(PHOENIX) — The jury in the Jodi Arias murder trial began its third day of deliberations Thursday on whether to sentence Arias to death, raising the possibility that prosecutors may retry the penalty phase of the case if the jury is deadlocked.
Under state law in a capital case if the jury can’t reach a unanimous decision, the Maricopa County, Ariz., District Attorney’s office will have to weigh whether to spend time and resources to find a new jury, schedule new court dates, and re-present its evidence to try and reach a death sentence, which could take months, according to Jerry Cobb, spokesperson for the prosecutor’s office.
Arias, 32, was convicted of first-degree murder for killing her ex-boyfriend, Travis Alexander, in a gruesome attack in 2008.
Prosecutor Juan Martinez has argued that because the murder was especially cruel, involving 27 stab wounds, a slit throat, and a gunshot wound to Alexander’s head, Arias deserves the death penalty.
But the jury has not yet returned a verdict on whether they agree.
On Wednesday, the jury stopped deliberations and sent Judge Sherry Stephens a note about their indecision. She responded by sending them back to the jury room to continue deliberating, with instructions on how to ask questions of her or attorneys if they felt they could not come to an agreement.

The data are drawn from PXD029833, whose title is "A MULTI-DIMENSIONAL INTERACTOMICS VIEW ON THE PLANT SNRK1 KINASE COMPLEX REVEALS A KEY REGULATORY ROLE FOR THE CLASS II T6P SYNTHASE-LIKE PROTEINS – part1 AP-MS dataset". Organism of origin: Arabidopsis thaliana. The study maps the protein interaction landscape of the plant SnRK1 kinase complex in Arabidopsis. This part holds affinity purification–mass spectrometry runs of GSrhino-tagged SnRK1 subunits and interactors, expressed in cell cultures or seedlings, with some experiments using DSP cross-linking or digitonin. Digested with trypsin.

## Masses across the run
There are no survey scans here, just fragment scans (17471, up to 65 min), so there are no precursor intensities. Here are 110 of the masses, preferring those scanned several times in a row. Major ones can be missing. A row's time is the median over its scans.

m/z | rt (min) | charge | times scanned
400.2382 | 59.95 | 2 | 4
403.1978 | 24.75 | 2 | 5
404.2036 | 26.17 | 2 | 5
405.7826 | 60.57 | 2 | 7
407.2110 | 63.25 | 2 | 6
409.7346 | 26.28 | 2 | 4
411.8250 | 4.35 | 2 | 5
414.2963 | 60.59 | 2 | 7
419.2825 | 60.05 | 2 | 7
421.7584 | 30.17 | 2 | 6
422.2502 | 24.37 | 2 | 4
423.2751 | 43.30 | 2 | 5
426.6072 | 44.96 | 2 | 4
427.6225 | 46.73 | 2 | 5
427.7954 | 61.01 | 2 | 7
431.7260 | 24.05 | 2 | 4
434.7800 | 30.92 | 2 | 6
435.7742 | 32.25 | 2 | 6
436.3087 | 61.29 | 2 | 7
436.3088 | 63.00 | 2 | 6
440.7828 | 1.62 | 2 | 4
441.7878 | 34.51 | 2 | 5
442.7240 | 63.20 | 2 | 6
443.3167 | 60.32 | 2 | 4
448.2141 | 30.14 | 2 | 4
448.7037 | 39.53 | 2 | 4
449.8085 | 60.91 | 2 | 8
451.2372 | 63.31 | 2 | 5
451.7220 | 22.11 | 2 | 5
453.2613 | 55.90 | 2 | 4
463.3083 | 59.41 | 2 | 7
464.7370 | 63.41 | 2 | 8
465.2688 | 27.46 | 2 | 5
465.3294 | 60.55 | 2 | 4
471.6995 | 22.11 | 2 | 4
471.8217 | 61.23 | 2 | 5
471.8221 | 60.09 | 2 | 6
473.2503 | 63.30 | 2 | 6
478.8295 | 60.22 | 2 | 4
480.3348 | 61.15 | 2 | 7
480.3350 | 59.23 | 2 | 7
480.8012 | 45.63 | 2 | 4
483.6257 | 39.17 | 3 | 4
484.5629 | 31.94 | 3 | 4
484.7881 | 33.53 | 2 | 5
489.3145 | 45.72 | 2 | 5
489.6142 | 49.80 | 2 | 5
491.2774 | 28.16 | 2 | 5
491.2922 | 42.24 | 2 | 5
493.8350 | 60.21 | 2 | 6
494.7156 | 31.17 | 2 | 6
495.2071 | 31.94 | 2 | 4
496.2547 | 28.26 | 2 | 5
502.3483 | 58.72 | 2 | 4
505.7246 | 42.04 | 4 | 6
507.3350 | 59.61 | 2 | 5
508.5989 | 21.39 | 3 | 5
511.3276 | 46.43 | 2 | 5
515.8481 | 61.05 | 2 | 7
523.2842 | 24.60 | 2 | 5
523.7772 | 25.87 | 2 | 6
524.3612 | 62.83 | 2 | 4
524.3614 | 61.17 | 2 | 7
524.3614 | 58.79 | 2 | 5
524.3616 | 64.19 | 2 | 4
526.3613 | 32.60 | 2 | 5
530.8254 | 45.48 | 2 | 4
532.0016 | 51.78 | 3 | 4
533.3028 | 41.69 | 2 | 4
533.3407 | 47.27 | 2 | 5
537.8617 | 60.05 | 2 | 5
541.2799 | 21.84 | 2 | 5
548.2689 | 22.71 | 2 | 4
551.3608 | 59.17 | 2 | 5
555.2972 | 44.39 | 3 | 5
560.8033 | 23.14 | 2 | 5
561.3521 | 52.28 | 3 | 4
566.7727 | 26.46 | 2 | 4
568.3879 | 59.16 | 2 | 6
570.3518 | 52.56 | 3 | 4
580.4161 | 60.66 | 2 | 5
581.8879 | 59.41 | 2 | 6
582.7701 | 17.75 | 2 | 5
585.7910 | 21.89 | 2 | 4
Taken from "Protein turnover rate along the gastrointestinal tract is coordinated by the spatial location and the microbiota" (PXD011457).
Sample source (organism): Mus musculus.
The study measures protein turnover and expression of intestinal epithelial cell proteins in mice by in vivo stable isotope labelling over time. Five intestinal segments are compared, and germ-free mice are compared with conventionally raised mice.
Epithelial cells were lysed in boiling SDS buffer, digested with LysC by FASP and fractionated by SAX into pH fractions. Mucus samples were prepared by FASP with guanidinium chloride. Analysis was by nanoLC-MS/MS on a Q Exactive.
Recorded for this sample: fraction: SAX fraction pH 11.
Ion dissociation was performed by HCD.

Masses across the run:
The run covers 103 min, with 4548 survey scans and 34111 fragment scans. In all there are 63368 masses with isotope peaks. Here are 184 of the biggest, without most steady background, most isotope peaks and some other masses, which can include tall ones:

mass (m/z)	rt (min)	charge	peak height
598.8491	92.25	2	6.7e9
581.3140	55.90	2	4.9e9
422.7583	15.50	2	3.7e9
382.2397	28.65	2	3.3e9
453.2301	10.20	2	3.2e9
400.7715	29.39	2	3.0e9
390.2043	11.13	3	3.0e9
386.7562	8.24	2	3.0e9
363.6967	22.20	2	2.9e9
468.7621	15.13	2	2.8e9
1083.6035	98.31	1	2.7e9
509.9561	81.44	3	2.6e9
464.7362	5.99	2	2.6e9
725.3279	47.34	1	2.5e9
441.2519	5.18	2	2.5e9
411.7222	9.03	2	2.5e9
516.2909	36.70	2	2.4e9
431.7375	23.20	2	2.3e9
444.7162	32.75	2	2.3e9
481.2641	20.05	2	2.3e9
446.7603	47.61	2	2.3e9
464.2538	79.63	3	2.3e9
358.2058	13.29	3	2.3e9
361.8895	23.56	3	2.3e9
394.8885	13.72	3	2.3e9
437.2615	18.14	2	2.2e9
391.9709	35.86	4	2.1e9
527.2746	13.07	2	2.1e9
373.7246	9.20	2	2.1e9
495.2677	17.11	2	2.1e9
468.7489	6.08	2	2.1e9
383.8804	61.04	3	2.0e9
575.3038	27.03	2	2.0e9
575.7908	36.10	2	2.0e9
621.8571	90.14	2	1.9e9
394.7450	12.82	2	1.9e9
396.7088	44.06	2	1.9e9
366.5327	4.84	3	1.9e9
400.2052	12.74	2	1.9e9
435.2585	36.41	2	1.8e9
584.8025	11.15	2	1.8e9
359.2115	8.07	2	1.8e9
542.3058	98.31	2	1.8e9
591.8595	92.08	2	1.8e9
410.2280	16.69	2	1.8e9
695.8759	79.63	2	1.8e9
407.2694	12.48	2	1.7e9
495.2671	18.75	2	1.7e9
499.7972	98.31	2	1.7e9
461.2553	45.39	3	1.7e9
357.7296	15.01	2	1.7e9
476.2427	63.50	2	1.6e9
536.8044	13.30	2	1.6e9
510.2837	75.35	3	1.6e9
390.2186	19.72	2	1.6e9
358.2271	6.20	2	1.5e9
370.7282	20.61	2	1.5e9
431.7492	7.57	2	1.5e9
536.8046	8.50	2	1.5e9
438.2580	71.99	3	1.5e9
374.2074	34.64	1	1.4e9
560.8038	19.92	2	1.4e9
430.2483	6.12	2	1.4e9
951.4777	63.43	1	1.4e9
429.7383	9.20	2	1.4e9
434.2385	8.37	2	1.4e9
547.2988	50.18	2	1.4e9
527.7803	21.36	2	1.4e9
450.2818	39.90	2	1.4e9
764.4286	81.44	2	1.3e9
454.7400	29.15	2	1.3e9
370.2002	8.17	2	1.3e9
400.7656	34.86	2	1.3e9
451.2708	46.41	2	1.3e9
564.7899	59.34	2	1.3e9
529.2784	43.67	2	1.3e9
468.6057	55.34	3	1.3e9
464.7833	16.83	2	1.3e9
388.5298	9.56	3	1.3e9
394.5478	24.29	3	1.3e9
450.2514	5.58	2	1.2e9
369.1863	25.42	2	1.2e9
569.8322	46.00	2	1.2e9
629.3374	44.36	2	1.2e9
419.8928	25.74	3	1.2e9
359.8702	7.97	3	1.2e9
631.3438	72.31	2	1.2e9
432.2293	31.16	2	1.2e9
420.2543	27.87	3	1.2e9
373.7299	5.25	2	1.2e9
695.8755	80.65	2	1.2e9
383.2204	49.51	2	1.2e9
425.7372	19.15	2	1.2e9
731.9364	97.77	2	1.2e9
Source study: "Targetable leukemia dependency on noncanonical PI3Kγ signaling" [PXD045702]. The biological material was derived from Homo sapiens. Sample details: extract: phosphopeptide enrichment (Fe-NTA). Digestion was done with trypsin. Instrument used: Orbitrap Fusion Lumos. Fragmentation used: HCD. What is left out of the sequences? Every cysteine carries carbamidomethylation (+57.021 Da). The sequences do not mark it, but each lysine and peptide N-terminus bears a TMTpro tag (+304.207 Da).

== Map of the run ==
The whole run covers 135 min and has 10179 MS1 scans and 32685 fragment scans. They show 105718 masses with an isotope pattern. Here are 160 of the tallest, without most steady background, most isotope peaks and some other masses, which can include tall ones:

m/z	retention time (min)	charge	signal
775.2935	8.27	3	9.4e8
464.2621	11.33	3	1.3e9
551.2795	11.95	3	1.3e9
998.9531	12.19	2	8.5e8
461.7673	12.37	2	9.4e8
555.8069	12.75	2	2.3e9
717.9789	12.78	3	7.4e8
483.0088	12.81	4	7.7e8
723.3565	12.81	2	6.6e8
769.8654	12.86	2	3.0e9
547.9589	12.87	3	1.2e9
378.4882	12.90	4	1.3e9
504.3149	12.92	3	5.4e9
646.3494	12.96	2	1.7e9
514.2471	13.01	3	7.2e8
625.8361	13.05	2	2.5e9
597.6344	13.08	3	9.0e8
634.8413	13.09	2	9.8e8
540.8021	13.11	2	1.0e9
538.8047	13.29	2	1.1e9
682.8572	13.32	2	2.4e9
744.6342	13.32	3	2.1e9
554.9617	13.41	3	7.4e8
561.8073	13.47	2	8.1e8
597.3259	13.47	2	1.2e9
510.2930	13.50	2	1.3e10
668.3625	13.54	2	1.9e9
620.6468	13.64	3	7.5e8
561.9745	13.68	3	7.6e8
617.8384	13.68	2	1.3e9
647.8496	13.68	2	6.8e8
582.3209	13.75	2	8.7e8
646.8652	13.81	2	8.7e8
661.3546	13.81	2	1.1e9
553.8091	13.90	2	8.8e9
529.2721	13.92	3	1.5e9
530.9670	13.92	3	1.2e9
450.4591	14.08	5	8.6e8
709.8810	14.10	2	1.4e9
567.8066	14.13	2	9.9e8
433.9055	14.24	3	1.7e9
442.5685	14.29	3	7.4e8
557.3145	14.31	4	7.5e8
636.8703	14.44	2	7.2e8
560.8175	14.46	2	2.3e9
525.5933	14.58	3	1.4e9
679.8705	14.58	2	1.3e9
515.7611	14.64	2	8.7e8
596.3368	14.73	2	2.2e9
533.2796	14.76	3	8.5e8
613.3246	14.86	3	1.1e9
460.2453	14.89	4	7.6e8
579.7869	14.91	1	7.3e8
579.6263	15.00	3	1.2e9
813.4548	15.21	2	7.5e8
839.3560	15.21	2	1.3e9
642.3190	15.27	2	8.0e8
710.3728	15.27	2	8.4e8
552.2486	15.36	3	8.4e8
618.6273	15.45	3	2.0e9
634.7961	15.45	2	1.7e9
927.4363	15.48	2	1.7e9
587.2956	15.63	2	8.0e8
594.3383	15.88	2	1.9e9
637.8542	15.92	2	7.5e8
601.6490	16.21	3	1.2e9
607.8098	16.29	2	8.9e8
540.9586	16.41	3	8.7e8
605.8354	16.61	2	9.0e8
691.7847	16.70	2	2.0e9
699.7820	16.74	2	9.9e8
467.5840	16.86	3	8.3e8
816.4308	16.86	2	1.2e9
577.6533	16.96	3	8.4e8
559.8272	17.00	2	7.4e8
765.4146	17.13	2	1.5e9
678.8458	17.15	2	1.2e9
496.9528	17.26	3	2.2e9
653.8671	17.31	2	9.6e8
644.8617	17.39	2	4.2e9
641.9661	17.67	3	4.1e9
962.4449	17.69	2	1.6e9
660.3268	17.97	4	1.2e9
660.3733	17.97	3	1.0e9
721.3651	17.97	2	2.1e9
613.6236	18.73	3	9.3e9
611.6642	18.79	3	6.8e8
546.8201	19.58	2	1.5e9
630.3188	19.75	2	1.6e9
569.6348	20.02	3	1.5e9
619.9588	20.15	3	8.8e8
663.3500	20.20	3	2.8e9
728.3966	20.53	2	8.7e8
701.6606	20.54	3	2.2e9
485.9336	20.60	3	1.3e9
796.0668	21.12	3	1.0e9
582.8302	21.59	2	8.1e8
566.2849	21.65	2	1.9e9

If the jury cannot agree, a hung jury will be declared. Martinez and the Maricopa County Prosecutor Office will then decide whether to find a new jury and present the death penalty phase of the trial to them, Cobb said.
If they decide not to redo the death penalty phase, Arias will be sentenced to life in prison, either with or without the possibility of parole, depending on Stephens’ ruling.
The current jury has sat through nearly five months of testimony in the case.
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